'Beyond Description’ and ‘Ecologies of Mind’: Reflections on Anthropological Knowledge
Wednesday 29th November 2023
The Department of Anthropology is delighted to announce an afternoon of events focussed on anthropological knowledge practices, disciplinary epistemology, and the ways in which anthropologists imagine the nature of their contribution to contemporary challenges like global mental health.
Edited by Paolo Heywood and Matei Candea, this volume brings anthropologists and other social scientists together to combine ethnographic studies of explanatory practices in a range of contemporary contexts with reflection on the status of explanation as a practice in ethnographic writing. The launch will feature a panel discussion with contributors to the book: Professor Tanya Luhrmann, Professor Matei Candea, Professor Tom Yarrow, Dr Adam Reed, and Dr Paolo Heywood, and is planned to include an Introduction by Michael Carrithers, Emeritus Professor of Anthropology at Durham.
‘Ecologies of Mind’ Revisited: Nature, Culture, and Mental Health in the 21st Century’
Our annual Robert Layton Dialogue celebrates what anthropology can bring to understanding human life past, present and future by integrating or juxtaposing methods, questions and areas of enquiry across disciplinary sub-fields. This year’s theme invites leading scholars in the sub-fields of social and evolutionary anthropology to reflect on the ways in which we theorize the relationships between mind and environment. In his 1972 book Steps to an Ecology of Mind, anthropologist Gregory Bateson made the case for a conceptualization of “mind” that transcends the individual organism. Mind, he argued, is immanent in pathways and flows of information outside the body, and thus, in wider social and biological ecosystems. This Dialogue invites scholars to consider the relevance of Bateson’s “ecology of mind” in making sense of climbing rates of mental distress and disorder in the world today. The first two decades of the 21st century have seen distinctive threats both to mental wellbeing and to natural ecosystems globally. From discussions of “climate anxiety” to a burgeoning interest in “green social prescribing,” the relationships among nature, culture, and mental health are being thought in new ways. How might Bateson’s work aid us in understanding and responding to surging mental dis-ease in the present moment? And how might a closer look at contemporary ecologies of mind throw new light on long-running anthropological debates about the nature of mental illness?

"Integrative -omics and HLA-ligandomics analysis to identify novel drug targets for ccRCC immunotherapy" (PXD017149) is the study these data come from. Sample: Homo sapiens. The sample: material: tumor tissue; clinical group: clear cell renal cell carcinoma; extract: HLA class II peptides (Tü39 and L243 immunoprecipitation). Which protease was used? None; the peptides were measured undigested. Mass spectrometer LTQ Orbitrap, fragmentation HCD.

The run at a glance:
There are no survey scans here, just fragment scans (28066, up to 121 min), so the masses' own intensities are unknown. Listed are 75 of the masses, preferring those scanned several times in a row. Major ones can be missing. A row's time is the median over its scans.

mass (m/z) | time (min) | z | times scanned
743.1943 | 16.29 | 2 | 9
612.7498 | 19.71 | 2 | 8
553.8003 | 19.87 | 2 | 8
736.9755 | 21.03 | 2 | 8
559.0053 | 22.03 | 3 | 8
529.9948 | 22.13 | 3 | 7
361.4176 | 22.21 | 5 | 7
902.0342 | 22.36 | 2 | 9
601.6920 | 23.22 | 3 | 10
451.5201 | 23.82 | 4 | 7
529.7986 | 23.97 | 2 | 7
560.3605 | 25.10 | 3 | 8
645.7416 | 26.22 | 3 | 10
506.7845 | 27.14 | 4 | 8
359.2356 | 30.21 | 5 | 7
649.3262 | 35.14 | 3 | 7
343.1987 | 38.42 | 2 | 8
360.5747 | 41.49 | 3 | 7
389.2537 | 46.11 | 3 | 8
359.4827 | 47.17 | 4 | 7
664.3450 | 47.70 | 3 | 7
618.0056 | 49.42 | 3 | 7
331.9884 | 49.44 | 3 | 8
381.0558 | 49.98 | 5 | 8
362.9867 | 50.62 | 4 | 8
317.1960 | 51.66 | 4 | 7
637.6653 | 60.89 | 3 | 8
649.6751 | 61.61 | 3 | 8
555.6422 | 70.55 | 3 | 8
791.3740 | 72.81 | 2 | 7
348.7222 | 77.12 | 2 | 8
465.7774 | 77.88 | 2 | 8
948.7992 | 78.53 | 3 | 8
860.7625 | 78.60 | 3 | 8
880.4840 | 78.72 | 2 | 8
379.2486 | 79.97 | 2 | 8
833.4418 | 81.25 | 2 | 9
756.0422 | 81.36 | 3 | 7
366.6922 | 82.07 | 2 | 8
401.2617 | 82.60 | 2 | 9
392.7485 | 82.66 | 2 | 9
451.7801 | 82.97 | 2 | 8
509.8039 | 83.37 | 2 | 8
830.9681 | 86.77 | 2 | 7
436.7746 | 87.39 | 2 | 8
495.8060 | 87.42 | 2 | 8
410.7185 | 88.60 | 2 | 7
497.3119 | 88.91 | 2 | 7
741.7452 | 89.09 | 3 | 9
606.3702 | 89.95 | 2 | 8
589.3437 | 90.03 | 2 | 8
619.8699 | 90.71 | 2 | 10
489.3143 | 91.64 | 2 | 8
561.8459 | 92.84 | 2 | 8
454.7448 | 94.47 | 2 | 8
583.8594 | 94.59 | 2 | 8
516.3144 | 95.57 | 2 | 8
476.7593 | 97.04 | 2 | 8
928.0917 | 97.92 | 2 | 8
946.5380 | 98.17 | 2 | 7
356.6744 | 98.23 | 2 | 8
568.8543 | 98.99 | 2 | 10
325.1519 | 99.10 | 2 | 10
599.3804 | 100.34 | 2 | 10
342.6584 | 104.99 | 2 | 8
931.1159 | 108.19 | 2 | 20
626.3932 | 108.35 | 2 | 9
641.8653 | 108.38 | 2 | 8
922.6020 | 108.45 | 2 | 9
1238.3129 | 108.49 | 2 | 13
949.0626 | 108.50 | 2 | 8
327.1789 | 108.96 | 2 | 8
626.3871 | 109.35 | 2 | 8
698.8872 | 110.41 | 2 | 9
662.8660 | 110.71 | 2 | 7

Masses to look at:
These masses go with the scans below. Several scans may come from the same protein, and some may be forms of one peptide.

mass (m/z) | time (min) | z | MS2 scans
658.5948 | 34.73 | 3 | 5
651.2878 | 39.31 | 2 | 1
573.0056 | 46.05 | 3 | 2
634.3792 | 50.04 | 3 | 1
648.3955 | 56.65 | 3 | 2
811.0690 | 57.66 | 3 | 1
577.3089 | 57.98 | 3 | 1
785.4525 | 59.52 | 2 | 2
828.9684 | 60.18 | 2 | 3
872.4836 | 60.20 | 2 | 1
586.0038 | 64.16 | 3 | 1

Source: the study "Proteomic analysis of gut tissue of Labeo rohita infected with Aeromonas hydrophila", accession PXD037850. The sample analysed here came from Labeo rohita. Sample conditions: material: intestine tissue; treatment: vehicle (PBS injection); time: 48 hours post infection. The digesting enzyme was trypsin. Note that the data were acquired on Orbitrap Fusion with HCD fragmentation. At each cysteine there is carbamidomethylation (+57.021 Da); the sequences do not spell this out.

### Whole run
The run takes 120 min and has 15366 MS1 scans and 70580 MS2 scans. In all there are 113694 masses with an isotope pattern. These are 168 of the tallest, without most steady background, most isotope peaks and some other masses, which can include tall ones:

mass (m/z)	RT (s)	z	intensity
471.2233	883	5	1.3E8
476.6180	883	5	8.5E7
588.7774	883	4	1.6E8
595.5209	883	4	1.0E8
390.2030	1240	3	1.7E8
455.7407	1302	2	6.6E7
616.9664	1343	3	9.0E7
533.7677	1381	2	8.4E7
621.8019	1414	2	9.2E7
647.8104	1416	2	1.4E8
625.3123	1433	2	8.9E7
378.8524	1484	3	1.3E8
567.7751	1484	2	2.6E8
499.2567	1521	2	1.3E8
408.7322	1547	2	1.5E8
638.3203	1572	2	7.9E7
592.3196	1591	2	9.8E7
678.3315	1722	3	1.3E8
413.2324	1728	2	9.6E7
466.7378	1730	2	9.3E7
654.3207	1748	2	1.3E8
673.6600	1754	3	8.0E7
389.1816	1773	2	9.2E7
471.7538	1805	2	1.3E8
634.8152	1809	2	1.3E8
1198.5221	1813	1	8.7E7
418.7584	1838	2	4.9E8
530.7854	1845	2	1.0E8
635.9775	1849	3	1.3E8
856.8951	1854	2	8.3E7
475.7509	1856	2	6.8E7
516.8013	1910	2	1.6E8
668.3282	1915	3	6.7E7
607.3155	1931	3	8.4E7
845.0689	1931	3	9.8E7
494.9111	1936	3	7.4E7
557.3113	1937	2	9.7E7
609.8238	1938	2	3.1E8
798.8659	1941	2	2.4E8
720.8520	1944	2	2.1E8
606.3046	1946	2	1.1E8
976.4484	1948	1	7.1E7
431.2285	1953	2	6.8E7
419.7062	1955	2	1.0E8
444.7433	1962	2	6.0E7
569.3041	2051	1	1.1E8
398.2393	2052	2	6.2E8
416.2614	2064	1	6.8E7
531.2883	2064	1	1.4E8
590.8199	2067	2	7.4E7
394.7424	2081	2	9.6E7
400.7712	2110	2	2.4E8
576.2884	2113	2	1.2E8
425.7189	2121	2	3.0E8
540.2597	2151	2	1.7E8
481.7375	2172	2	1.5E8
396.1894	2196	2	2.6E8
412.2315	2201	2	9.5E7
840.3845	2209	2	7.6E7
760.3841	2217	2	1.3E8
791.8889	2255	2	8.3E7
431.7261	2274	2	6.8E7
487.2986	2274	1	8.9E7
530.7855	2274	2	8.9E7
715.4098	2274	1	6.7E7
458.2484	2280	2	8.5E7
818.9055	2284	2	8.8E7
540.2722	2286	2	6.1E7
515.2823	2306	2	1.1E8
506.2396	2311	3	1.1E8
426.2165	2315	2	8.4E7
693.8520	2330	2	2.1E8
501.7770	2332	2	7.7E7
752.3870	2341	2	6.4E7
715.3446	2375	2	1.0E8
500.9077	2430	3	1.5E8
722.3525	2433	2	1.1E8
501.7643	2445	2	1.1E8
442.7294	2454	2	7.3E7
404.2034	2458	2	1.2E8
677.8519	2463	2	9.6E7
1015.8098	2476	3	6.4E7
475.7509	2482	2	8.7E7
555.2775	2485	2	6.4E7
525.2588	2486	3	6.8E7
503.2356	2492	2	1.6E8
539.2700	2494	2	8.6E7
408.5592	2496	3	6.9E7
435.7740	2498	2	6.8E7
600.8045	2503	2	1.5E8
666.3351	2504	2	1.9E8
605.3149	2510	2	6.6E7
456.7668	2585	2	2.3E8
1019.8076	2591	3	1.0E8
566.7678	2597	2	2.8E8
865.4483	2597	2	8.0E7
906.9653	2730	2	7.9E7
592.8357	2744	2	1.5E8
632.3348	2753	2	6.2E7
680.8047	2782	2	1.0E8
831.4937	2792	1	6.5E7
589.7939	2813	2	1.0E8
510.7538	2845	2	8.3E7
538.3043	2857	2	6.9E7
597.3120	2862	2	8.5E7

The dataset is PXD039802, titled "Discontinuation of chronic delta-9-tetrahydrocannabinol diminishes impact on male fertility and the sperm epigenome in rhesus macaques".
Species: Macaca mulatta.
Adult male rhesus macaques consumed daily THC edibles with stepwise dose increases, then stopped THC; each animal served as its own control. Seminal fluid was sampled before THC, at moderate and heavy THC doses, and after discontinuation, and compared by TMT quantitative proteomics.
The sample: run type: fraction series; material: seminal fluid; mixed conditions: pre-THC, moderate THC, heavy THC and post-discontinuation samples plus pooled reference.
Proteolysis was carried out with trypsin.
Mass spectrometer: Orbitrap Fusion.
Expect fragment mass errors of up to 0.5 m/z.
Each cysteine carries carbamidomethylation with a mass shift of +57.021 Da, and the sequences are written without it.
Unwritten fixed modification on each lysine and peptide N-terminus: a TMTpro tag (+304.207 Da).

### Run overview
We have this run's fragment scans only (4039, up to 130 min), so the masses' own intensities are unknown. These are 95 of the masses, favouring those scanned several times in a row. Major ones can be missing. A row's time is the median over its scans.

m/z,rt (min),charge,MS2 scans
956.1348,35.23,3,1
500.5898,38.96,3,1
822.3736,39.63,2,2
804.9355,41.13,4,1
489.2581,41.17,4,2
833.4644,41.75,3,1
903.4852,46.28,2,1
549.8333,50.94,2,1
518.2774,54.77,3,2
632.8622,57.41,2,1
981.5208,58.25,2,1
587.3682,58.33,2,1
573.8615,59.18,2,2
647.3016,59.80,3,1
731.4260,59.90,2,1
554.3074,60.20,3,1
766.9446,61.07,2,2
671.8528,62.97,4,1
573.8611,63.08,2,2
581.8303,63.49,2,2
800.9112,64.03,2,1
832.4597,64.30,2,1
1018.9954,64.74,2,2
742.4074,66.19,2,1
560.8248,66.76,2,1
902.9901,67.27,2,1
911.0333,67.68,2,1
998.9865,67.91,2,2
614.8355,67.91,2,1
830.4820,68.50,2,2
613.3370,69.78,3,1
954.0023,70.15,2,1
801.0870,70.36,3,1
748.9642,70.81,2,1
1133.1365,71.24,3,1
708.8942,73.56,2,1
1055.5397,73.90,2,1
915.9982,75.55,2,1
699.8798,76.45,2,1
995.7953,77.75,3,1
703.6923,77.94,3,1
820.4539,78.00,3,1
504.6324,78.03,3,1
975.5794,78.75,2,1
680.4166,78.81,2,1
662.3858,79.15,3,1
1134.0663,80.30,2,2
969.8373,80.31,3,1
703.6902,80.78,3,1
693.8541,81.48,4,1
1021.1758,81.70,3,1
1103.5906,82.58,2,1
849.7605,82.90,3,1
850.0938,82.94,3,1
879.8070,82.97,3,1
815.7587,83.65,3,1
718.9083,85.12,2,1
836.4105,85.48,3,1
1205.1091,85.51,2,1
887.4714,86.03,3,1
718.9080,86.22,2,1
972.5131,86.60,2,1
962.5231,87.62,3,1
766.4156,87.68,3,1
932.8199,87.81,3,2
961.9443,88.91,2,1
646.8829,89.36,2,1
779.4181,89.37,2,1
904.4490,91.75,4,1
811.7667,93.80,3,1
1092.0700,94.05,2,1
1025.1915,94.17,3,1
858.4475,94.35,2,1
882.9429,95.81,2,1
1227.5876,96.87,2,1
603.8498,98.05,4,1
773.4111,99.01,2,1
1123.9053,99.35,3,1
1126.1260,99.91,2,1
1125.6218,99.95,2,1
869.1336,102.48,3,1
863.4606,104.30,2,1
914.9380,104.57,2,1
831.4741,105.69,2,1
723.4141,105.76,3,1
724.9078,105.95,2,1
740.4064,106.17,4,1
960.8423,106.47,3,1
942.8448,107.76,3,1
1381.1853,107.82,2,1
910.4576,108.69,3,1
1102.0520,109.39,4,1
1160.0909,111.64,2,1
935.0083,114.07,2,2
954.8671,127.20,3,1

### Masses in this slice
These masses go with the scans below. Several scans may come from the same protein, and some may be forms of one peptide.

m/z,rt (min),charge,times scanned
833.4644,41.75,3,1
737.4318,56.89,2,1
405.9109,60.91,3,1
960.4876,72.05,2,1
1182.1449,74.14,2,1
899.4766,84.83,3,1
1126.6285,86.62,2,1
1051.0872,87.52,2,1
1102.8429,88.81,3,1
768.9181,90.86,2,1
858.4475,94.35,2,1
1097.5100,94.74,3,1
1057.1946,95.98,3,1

Professor Tanya Luhrmann, Stanford University
Professor Daniel Nettle, École Normale Supérieure, Paris
Dr Anjana Bala, London School of Economics
Dr Anna Stenning, Durham University
Professor Rob Barton, Durham University
For further information, please contact Kate Payne (email@example.com)